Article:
Lurie and Craig Fugate, administrator of the Federal Emergency Management Agency under Obama, both acknowledged that congressionally ordered budget cuts had depleted the stockpile’s reserves. The Washington Post reported that 85 million N95 masks that were deployed from the stockpile during the swine flu crisis weren’t replenished, for example.

But they said the Obama administration had put detailed plans and systems in place — for both refilling the stockpile and stocking up quickly in the event of a pandemic — that weren’t maintained or used by the Trump administration.

"When we left, there was a pandemic plan," Lurie said. "There was a checklist about where you’re supposed to do when. All of that stuff was in place, and it was quite comprehensive. That plan should have been activated that first week in January, and if you look at Rick Bright’s whistleblower complaint, you see multiple attempts to do that."

She said that the Obama administration had left a crucial contract in place to speed the production of masks but that the contract was dropped after Trump took office in 2017. Another plan created under the Obama administration that would have developed reusable masks was deployed too late to boost current efforts, she said.

Fugate said the stockpile was supposed to be the first line of defense — not the only resource in an emergency.


#873

Fauci to begin ‘modified quarantine’

Dr. Anthony Fauci, the director of the National Institute of Allergy and Infectious Diseases and member of the White House’s coronavirus task force, tells CNN he will begin a “modified quarantine” after making a “low risk” contact with the White House staffer who tested positive for the novel coronavirus.

The “low risk” assessment means he was not in close proximity to the person who tested positive during the time when that person was known to be positive for the virus.

He is not doing a full quarantine like Dr. Stephen Hahn, the commissioner of the Food and Drug Administration. Hahn came into contact with an individual who tested positive for coronavirus, an FDA official confirmed to CNN on Friday.


#874

(David Bythewood) #875

In the early days of the pandemic, the U.S. government turned down an offer to manufacture millions of N95 masks in America

https://www.washingtonpost.com/investigations/in-the-early-days-of-the-pandemic-the-us-government-turned-down-an-offer-to-manufacture-millions-of-n95-masks-in-america/2020/05/09/f76a821e-908a-11ea-a9c0-73b93422d691_story.html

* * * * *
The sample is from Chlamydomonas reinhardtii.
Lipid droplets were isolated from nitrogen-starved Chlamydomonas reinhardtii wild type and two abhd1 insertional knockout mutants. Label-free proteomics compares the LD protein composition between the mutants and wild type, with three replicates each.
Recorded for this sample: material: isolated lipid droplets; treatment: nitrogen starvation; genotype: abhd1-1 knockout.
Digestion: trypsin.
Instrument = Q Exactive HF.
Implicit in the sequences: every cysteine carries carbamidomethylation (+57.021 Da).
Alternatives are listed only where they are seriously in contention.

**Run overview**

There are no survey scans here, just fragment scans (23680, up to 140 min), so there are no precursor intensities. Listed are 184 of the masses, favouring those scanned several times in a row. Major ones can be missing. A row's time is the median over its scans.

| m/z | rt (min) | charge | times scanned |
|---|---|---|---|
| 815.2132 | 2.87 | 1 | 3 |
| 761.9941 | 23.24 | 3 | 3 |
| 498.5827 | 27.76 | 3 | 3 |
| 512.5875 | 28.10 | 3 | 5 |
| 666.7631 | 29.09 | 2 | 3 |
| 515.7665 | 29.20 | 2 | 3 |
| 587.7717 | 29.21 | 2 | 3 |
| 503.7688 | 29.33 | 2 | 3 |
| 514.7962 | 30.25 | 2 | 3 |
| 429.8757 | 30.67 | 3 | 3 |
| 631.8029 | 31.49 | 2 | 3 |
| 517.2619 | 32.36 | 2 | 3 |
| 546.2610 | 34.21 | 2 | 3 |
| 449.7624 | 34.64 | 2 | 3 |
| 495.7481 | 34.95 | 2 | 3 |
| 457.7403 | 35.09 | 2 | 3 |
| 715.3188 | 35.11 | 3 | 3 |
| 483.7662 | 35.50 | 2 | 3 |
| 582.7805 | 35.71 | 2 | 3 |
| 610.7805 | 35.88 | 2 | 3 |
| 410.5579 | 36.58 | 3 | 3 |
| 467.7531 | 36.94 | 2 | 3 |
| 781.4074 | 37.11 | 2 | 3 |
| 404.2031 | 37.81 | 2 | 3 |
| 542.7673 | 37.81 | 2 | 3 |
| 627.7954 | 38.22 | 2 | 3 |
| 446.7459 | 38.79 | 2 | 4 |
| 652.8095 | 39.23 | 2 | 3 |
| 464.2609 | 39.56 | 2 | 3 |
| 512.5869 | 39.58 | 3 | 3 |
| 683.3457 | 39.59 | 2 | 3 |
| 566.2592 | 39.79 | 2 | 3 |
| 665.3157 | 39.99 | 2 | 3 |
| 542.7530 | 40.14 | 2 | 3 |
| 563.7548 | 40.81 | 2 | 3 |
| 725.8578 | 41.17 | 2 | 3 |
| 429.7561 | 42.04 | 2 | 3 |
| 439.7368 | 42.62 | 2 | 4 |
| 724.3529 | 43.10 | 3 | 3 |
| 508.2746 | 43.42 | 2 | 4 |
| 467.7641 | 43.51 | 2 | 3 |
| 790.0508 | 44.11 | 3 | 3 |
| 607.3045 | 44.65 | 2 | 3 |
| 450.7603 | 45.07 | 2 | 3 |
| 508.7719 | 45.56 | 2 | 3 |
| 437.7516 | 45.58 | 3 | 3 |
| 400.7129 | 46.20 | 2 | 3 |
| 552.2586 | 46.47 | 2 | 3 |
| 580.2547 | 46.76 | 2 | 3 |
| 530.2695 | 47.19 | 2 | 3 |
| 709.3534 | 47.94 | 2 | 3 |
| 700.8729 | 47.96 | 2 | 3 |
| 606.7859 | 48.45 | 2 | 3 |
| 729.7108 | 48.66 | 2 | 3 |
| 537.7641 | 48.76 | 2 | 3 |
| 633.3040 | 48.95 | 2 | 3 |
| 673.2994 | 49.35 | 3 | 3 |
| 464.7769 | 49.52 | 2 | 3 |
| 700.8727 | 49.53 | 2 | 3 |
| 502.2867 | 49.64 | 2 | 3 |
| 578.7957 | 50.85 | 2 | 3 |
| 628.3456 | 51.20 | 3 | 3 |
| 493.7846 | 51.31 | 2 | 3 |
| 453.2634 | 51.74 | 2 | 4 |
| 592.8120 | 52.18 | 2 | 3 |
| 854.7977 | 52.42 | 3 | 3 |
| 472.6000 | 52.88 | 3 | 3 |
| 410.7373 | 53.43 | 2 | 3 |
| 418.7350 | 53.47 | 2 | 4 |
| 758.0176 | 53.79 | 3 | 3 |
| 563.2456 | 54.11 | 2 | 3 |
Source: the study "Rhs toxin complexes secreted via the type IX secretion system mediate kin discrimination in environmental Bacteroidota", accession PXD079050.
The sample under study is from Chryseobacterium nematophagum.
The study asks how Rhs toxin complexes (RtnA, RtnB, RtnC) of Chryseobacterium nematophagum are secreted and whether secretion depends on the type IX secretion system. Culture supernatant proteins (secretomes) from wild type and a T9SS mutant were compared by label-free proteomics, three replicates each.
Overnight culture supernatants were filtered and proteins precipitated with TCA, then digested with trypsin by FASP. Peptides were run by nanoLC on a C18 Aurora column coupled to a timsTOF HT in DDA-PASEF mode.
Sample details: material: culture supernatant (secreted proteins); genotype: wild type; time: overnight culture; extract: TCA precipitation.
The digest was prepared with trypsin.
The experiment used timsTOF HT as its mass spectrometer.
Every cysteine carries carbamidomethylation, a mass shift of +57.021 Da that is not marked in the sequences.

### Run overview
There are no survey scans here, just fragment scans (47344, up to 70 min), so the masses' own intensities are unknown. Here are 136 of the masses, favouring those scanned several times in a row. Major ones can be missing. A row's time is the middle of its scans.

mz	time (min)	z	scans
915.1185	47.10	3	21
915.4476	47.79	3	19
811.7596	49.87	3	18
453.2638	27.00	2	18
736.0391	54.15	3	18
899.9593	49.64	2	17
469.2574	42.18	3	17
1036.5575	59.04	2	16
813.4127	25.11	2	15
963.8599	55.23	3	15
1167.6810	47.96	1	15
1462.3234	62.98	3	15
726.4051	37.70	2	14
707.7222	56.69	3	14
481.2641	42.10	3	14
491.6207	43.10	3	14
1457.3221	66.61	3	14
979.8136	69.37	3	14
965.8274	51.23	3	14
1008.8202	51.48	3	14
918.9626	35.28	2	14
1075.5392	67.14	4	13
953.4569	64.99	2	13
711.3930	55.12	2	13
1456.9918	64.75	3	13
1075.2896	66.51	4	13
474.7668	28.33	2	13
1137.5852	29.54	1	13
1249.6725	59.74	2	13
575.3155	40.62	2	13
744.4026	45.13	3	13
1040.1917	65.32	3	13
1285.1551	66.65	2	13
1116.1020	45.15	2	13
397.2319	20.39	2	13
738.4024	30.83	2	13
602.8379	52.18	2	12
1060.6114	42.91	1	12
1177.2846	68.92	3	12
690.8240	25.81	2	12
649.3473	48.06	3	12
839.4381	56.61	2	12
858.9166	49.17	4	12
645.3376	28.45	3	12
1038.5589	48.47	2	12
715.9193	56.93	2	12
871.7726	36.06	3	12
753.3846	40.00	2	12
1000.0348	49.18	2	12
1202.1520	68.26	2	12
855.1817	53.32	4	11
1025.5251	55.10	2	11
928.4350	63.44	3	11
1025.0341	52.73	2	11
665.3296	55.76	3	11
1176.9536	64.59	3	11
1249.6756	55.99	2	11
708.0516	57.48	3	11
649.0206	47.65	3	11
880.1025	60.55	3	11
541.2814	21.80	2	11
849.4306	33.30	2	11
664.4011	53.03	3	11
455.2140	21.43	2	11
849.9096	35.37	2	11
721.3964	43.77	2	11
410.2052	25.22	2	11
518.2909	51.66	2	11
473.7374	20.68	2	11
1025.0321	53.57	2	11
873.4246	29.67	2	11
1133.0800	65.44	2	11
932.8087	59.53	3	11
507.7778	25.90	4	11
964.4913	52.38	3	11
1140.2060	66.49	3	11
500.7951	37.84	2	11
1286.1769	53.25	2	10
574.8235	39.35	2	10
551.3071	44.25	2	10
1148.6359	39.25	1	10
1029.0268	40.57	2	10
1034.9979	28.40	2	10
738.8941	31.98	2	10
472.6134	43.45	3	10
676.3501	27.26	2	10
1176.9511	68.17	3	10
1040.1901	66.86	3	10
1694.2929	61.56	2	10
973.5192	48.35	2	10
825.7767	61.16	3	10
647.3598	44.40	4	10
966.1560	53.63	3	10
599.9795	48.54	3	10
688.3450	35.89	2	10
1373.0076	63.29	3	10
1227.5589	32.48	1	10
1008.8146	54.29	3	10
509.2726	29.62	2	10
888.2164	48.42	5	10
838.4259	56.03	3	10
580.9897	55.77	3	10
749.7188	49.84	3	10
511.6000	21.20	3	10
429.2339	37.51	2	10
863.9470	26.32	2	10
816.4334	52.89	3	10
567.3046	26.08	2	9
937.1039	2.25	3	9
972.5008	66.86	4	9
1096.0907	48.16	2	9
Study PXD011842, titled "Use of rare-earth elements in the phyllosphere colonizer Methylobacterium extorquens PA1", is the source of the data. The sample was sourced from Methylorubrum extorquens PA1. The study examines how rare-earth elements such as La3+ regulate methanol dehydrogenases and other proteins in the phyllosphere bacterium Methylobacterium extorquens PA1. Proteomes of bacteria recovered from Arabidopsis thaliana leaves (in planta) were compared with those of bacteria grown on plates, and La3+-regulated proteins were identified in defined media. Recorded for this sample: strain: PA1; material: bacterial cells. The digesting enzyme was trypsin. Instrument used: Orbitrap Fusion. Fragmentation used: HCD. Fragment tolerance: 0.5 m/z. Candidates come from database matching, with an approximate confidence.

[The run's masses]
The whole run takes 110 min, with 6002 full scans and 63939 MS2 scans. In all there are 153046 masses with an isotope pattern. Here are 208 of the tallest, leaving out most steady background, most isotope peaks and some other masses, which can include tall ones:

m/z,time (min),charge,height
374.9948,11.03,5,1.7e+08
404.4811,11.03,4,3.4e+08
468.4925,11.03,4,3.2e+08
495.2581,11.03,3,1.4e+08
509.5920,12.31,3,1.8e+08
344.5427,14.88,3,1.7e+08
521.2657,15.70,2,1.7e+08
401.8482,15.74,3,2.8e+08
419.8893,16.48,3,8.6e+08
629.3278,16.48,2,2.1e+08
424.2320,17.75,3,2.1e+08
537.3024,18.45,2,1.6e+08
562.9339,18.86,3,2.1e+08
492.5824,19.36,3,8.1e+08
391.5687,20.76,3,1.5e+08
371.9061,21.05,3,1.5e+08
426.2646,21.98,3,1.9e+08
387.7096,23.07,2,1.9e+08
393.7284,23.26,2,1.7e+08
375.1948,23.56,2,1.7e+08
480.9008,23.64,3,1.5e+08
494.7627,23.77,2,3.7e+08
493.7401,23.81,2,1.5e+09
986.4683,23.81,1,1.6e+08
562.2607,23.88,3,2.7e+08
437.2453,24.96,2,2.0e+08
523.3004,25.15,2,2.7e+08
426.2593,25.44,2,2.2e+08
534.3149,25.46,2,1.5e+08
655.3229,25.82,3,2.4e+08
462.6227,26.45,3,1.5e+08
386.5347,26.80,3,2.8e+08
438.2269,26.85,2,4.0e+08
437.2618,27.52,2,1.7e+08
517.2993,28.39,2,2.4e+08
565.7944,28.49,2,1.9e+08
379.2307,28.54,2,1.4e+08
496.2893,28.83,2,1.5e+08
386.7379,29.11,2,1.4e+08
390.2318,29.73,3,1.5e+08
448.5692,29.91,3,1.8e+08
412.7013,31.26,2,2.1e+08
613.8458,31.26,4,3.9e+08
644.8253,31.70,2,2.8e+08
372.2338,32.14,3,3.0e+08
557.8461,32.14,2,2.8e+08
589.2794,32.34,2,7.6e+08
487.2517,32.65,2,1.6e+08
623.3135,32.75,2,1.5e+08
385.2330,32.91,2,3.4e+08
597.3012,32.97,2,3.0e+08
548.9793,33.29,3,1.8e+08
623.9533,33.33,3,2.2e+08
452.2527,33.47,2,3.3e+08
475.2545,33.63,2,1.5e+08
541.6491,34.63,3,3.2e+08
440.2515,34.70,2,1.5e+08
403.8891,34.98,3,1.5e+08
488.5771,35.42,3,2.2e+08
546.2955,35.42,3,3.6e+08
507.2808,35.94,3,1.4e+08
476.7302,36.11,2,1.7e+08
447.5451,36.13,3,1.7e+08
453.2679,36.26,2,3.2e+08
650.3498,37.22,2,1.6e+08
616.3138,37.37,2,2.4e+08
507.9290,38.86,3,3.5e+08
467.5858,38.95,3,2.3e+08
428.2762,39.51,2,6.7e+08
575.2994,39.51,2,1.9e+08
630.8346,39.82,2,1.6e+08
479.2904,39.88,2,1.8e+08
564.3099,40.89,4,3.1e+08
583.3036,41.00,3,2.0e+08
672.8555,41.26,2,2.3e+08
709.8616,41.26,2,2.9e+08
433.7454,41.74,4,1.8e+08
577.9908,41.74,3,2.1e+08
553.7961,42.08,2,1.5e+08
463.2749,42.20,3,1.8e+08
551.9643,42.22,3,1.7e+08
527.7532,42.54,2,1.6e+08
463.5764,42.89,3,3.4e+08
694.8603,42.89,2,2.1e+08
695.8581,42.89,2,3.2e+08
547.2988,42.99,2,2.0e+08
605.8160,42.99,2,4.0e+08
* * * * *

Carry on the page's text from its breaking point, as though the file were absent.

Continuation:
January 22nd they made that offer.


#876

And Dr Redfield, CDC as well…2 weeks

More comments on Dr. Fauci


#877

This tweet from the article says it all…


#878

Long thread…by Andy Slavitt, worked on writing ACA, Medicare/Medicaid expert who addresses the pandemic in what the response has been, ‘what history will see it as…’ etc.

He uses the term eugenics…and I will leave that there in response to the genocide question.

Am excerpting some incisive comments…

And other background commentary


#879

I’m worried that people only look at the numbers and not see the lives. My family is still grieving from a loss as all this began and I imagine the grief that must be weighing heavily on many other families in isolation. They should not be forgotten.


#880

All of us are stunned, shocked and grieving at the profound amount of loss. I see remembrances at the end of news reports, newspapers…and the surreal truth is that it is beyond imagination how many dead there are. More that 4 US wars…certainly more than 911, Katrina etc…and on an unimaginable scale snd mounting.

How will we remember…? I went to the 911 memorial and have been to the holocaust Museum of Tolerance, remember seeing names of victims of the Titanic and wars in churches…but you wonder in all the isolation what will be the best way to commemorate lives lost in a shuttered world.

We are a nation that is fearful, saddened and yet some groups are unabashedly provoked to defy the imminent dangers. It is a massive loss with massive failures to protect us…it just is astounding to think how it might end…and anticipate safety.

Right now, we are in a lot of pain witnessing it. :pray:


(David Bythewood) #881

My wife lost her grandmother earlier this year, supposedly to the flu. We sort of wonder now, We may never know. None of us may ever know what the real death toll is.